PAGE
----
Again, discussed in a previous thread here, which again, blew right by people here without any real discussion of it and your data whatsoever:
An excerpt from the link within that thread:
Meanwhile, a judge in New York City issued a ruling last year that could have huge implications for anything you store online in the cloud. The case involved one of the protesters arrested at an Occupy Wall Street demonstration. When the New York district attorney subpoenaed all the tweets he had written over 3 1/2 months, the protester and his lawyer tried to block it. But the judge said they couldn't, because even though the protester wrote those tweets, he "has no proprietary interests" in them — in other words, he didn't own the tweets; Twitter Inc. did.
"And that is really a crucial, crucial issue in this age of cloud computing," says Martin Stolar, the protester's criminal defense and civil liberties lawyer.
"Because people now use the cloud to store all kinds of private, personal information — where they travel, where they go, where they go to church, whom they consult with their doctor, what their medical conditions are, what personal private conversations they've had. If they are stored in the cloud, then the person who stored them in the cloud loses the right to object when the government seeks them."
Incidentally, if you think your tweets or other digital messages are really gone when you click "delete," think again. Twitter and other digital companies keep them in computer archives for months or years.
The New York ruling represents just one judge's decision, and Stolar is appealing it. But there's a battle over these issues across the country. For instance, some courts have ruled that police can get emails and cellphone logs with just a subpoena, while other courts have said that law enforcement needs probable cause of a crime and a search warrant. Stolar says if the ruling on the Twitter case stands, it could make it even easier for the government to get a detailed portrait of your personal life — with just a subpoena.
A public official is not bound by the same rules as a private individual. The NPR article (interesting) was about a protester, in its private world. It's two different worlds.
It isn't the official that is the issue. It is the data submitted. Regardless of the person, the platform owns the data. That is the issue.
The point was that the privacy of some communications by elected officials are restricted by statute, even when those communications occur in what appears to be a "private" setting. For example, members of a city council discussing certain subjects between at a private party may fall under the purview of those statutes, making them "public records" or "public communications".
It depends on the official, the nature of the communication, and the statutes of the governing body.
It depends on the platform and the terms of service.
Twitter's terms of service:
You retain your rights to any Content you submit, post or display on or through the Services. What’s yours is yours — you own your Content (and your photos and videos are part of the Content).
By submitting, posting or displaying Content on or through the Services, you grant us a worldwide, non-exclusive, royalty-free license (with the right to sublicense) to use, copy, reproduce, process, adapt, modify, publish, transmit, display and distribute such Content in any and all media or distribution methods (now known or later developed). This license authorizes us to make your Content available to the rest of the world and to let others do the same. You agree that this license includes the right for Twitter to provide, promote, and improve the Services and to make Content submitted to or through the Services available to other companies, organizations or individuals for the syndication, broadcast, distribution, promotion or publication of such Content on other media and services, subject to our terms and conditions for such Content use. Such additional uses by Twitter, or other companies, organizations or individuals, may be made with no compensation paid to you with respect to the Content that you submit, post, transmit or otherwise make available through the Services.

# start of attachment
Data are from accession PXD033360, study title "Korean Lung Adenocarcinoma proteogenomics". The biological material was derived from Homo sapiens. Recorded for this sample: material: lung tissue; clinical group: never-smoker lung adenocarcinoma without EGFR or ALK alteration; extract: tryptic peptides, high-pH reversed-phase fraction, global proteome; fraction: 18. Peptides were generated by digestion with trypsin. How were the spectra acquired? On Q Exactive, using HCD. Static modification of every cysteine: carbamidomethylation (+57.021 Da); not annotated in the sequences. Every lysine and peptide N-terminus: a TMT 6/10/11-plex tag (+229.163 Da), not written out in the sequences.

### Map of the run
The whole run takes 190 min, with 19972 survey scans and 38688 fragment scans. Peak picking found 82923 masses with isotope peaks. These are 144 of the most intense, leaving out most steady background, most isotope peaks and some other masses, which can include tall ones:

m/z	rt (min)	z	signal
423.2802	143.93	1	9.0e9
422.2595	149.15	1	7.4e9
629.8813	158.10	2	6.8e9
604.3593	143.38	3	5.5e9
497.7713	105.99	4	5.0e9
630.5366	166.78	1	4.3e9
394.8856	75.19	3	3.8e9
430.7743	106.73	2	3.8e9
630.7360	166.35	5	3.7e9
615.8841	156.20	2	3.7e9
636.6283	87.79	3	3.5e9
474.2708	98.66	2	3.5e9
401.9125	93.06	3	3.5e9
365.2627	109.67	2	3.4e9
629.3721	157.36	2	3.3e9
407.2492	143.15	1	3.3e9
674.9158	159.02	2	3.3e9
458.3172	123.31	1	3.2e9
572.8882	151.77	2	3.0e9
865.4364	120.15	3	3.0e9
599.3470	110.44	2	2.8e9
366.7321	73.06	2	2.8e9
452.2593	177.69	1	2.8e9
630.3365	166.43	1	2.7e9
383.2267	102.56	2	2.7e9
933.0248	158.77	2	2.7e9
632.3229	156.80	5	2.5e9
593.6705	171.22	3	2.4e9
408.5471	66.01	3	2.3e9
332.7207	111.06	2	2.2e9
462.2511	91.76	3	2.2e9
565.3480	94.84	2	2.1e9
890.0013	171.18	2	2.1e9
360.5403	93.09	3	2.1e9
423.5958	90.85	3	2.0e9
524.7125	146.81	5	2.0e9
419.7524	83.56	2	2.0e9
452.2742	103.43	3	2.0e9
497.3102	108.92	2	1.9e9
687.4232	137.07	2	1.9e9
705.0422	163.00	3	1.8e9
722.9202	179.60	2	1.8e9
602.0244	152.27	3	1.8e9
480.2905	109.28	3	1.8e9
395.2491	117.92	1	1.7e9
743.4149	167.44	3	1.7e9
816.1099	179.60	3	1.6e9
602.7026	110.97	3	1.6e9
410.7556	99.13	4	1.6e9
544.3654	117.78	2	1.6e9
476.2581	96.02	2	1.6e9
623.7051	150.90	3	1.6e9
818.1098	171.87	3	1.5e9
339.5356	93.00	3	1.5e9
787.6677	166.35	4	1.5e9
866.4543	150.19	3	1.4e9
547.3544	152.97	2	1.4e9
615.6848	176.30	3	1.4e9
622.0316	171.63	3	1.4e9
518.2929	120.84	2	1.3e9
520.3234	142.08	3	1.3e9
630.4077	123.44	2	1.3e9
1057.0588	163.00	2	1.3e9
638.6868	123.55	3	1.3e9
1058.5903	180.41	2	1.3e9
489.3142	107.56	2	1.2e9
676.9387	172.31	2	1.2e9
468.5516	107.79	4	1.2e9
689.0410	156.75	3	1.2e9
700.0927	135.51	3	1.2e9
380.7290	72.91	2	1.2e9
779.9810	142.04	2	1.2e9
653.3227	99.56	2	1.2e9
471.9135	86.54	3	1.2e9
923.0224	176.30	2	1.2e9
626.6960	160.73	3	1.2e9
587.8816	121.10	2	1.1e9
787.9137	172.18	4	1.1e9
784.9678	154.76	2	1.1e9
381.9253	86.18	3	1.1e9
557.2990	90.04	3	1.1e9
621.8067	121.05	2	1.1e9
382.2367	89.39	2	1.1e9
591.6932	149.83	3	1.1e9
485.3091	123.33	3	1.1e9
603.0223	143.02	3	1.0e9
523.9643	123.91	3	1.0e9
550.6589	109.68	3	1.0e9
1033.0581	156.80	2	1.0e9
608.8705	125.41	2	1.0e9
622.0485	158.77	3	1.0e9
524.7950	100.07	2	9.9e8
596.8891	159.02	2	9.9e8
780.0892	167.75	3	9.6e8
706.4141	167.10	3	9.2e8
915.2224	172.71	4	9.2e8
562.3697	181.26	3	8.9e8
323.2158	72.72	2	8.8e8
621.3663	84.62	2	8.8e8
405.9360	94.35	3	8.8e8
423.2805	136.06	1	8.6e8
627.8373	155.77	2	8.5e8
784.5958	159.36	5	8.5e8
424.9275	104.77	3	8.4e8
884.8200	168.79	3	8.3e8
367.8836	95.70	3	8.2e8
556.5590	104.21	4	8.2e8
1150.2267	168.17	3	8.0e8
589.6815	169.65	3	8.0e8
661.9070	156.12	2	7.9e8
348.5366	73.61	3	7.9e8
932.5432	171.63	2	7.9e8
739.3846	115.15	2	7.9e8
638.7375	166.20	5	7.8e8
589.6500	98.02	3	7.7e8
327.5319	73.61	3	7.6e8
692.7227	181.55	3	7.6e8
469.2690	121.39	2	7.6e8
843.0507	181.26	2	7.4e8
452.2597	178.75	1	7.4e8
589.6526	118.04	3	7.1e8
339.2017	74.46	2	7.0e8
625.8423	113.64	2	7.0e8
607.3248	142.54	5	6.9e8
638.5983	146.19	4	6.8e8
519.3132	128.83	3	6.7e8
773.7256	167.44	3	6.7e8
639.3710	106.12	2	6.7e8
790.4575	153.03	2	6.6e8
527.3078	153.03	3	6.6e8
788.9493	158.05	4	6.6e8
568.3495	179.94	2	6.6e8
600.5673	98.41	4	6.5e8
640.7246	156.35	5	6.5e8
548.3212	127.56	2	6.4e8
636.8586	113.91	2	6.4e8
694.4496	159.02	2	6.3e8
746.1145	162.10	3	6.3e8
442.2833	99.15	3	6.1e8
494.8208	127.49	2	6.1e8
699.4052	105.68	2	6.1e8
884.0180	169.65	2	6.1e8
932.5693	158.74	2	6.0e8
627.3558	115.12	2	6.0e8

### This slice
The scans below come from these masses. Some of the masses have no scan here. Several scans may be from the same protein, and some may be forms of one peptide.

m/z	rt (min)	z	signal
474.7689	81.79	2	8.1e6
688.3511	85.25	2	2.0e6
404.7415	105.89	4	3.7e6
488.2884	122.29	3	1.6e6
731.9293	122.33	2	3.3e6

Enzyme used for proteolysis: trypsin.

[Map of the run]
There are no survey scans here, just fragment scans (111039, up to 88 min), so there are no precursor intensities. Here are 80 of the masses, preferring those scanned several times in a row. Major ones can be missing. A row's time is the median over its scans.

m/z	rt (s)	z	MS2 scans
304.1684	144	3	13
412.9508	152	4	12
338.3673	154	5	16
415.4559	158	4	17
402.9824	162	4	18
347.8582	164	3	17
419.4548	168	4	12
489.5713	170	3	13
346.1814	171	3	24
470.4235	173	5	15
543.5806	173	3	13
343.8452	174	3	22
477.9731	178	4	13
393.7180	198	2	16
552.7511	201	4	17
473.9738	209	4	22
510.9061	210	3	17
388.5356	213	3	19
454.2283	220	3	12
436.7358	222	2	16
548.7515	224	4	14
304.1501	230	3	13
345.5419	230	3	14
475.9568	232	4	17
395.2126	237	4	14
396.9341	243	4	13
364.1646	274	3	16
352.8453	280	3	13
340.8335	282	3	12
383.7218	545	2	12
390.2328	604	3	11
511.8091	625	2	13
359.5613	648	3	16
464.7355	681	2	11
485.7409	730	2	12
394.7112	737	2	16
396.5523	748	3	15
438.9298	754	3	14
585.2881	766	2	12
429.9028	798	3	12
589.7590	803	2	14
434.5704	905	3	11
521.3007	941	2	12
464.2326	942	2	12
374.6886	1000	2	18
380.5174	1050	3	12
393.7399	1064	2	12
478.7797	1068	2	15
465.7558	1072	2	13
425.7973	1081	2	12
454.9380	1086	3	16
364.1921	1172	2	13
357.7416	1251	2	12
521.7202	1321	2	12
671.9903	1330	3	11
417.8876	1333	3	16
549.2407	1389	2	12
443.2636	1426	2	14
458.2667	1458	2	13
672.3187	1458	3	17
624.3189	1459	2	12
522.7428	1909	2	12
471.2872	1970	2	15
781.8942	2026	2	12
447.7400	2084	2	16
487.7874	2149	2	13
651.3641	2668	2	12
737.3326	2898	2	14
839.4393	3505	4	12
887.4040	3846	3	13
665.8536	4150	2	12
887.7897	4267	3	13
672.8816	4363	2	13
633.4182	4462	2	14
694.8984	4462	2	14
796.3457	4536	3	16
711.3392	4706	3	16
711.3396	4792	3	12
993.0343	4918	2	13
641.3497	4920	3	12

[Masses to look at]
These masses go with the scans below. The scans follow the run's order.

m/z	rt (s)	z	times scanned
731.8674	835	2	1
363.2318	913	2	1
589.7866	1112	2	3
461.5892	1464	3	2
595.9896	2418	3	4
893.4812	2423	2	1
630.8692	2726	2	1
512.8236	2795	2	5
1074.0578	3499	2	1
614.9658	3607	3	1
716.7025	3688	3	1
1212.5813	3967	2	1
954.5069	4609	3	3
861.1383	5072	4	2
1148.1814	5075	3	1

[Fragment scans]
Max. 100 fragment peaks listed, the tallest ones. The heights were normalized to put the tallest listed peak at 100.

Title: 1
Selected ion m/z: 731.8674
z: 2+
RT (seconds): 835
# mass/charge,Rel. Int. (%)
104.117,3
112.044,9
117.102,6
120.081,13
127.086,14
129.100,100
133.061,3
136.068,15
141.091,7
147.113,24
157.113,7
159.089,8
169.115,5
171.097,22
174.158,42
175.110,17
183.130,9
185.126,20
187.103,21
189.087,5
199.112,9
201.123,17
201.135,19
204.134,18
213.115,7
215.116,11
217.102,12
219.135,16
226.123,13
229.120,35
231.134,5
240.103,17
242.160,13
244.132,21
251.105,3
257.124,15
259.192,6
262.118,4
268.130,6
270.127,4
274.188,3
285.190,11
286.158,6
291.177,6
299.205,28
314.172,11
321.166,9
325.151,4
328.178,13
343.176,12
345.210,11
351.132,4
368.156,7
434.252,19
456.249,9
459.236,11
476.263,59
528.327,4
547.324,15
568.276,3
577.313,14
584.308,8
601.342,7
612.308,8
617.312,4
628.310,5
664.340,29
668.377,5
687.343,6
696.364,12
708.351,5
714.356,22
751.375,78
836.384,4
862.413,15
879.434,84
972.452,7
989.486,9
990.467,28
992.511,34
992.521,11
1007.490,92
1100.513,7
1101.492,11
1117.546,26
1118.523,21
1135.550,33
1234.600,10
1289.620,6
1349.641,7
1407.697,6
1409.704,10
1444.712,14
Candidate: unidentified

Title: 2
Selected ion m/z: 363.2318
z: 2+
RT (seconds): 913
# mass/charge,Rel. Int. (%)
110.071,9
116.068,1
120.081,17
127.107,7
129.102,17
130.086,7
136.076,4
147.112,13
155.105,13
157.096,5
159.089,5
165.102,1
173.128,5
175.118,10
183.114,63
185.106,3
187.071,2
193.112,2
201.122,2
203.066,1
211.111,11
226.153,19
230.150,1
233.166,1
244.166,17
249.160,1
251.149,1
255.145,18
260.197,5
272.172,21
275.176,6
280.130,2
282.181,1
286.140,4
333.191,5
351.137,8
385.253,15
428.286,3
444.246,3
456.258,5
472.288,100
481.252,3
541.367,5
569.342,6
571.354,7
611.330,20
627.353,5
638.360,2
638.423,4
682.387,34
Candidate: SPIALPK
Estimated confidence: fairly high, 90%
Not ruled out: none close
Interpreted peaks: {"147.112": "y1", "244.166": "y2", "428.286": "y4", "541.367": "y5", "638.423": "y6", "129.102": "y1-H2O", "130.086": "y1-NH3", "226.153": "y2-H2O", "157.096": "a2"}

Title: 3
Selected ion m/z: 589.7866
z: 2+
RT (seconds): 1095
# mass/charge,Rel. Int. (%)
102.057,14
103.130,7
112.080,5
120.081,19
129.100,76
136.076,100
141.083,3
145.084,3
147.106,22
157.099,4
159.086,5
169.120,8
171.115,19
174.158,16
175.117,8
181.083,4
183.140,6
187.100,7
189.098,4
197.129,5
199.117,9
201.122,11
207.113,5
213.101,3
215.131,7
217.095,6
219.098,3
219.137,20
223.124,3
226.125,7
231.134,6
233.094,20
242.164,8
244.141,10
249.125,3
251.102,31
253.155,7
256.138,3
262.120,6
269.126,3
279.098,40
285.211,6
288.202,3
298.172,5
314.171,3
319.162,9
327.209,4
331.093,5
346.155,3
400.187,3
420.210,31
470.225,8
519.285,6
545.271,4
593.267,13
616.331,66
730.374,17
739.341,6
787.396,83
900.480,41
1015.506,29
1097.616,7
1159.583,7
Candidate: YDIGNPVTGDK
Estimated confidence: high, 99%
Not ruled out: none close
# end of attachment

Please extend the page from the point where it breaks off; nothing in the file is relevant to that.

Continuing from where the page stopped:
... [Emphasis added]
Again, that is pursuant to the sharing of the data. But the question there is, "who owns the data?" Because if an investigation is conducted against you and the authorities want your data, they aren't going to serve Twitter with a warrant for what you said, because Twitter isn't under investigation: You are.
So if Twitter is saying you own your content, yet you have a judge who stated that Twitter owns the content, not you, who owns your content?
Twitter might be served with a subpoena to supply your data. I'm guessing they'd comply, unless there's a compelling reason.
The case with the protester wasn't Twitter trying to quash the subpoena, it was the defendant trying to do so, arguing 4th Amendment protections. Twitter was a 3rd party, not the defendant.
Twitter's terms of service grant Twitter a license, not ownership, and it also grants the right to sublicense. That may effectively be the same as ownership for nearly all practical purposes, but it's nevertheless a license.
The court essentially ruled that once the license had been granted to Twitter, and given the terms of service outlined, the user could not then claim an expectation of privacy, nor revoke that license retroactively as a means to quash the subpoena. The distinction may be subtle, but it's there.
I looked at the legal opinion linked through the other thread, and I didn't see where the judge says "Twitter owns the content". That's someone else's paraphrase of what the legal opinion says. The legal opinion actually talks about "home" and the concept of "virtual home", and then leads into a third party (Twitter), and the question of expectation of privacy. The cited precedent is US v. Lifshitz.
I don't see the issue of ownership being raised at all in that legal opinion, only in the paraphrase. If it's in the legal opinion, please point to it.
I'm not disagreeing with you, but Twitter specifically used the term "Content", which they define as the text, photos, and video that appear within posts. The OP, on the other hand, concerned a user setting, a list of people blocked from the social site. Normally, that information is not accessible to the public. So unless that list appeared somewhere in a post, it doesn't count as content, as defined by the TOS you quoted.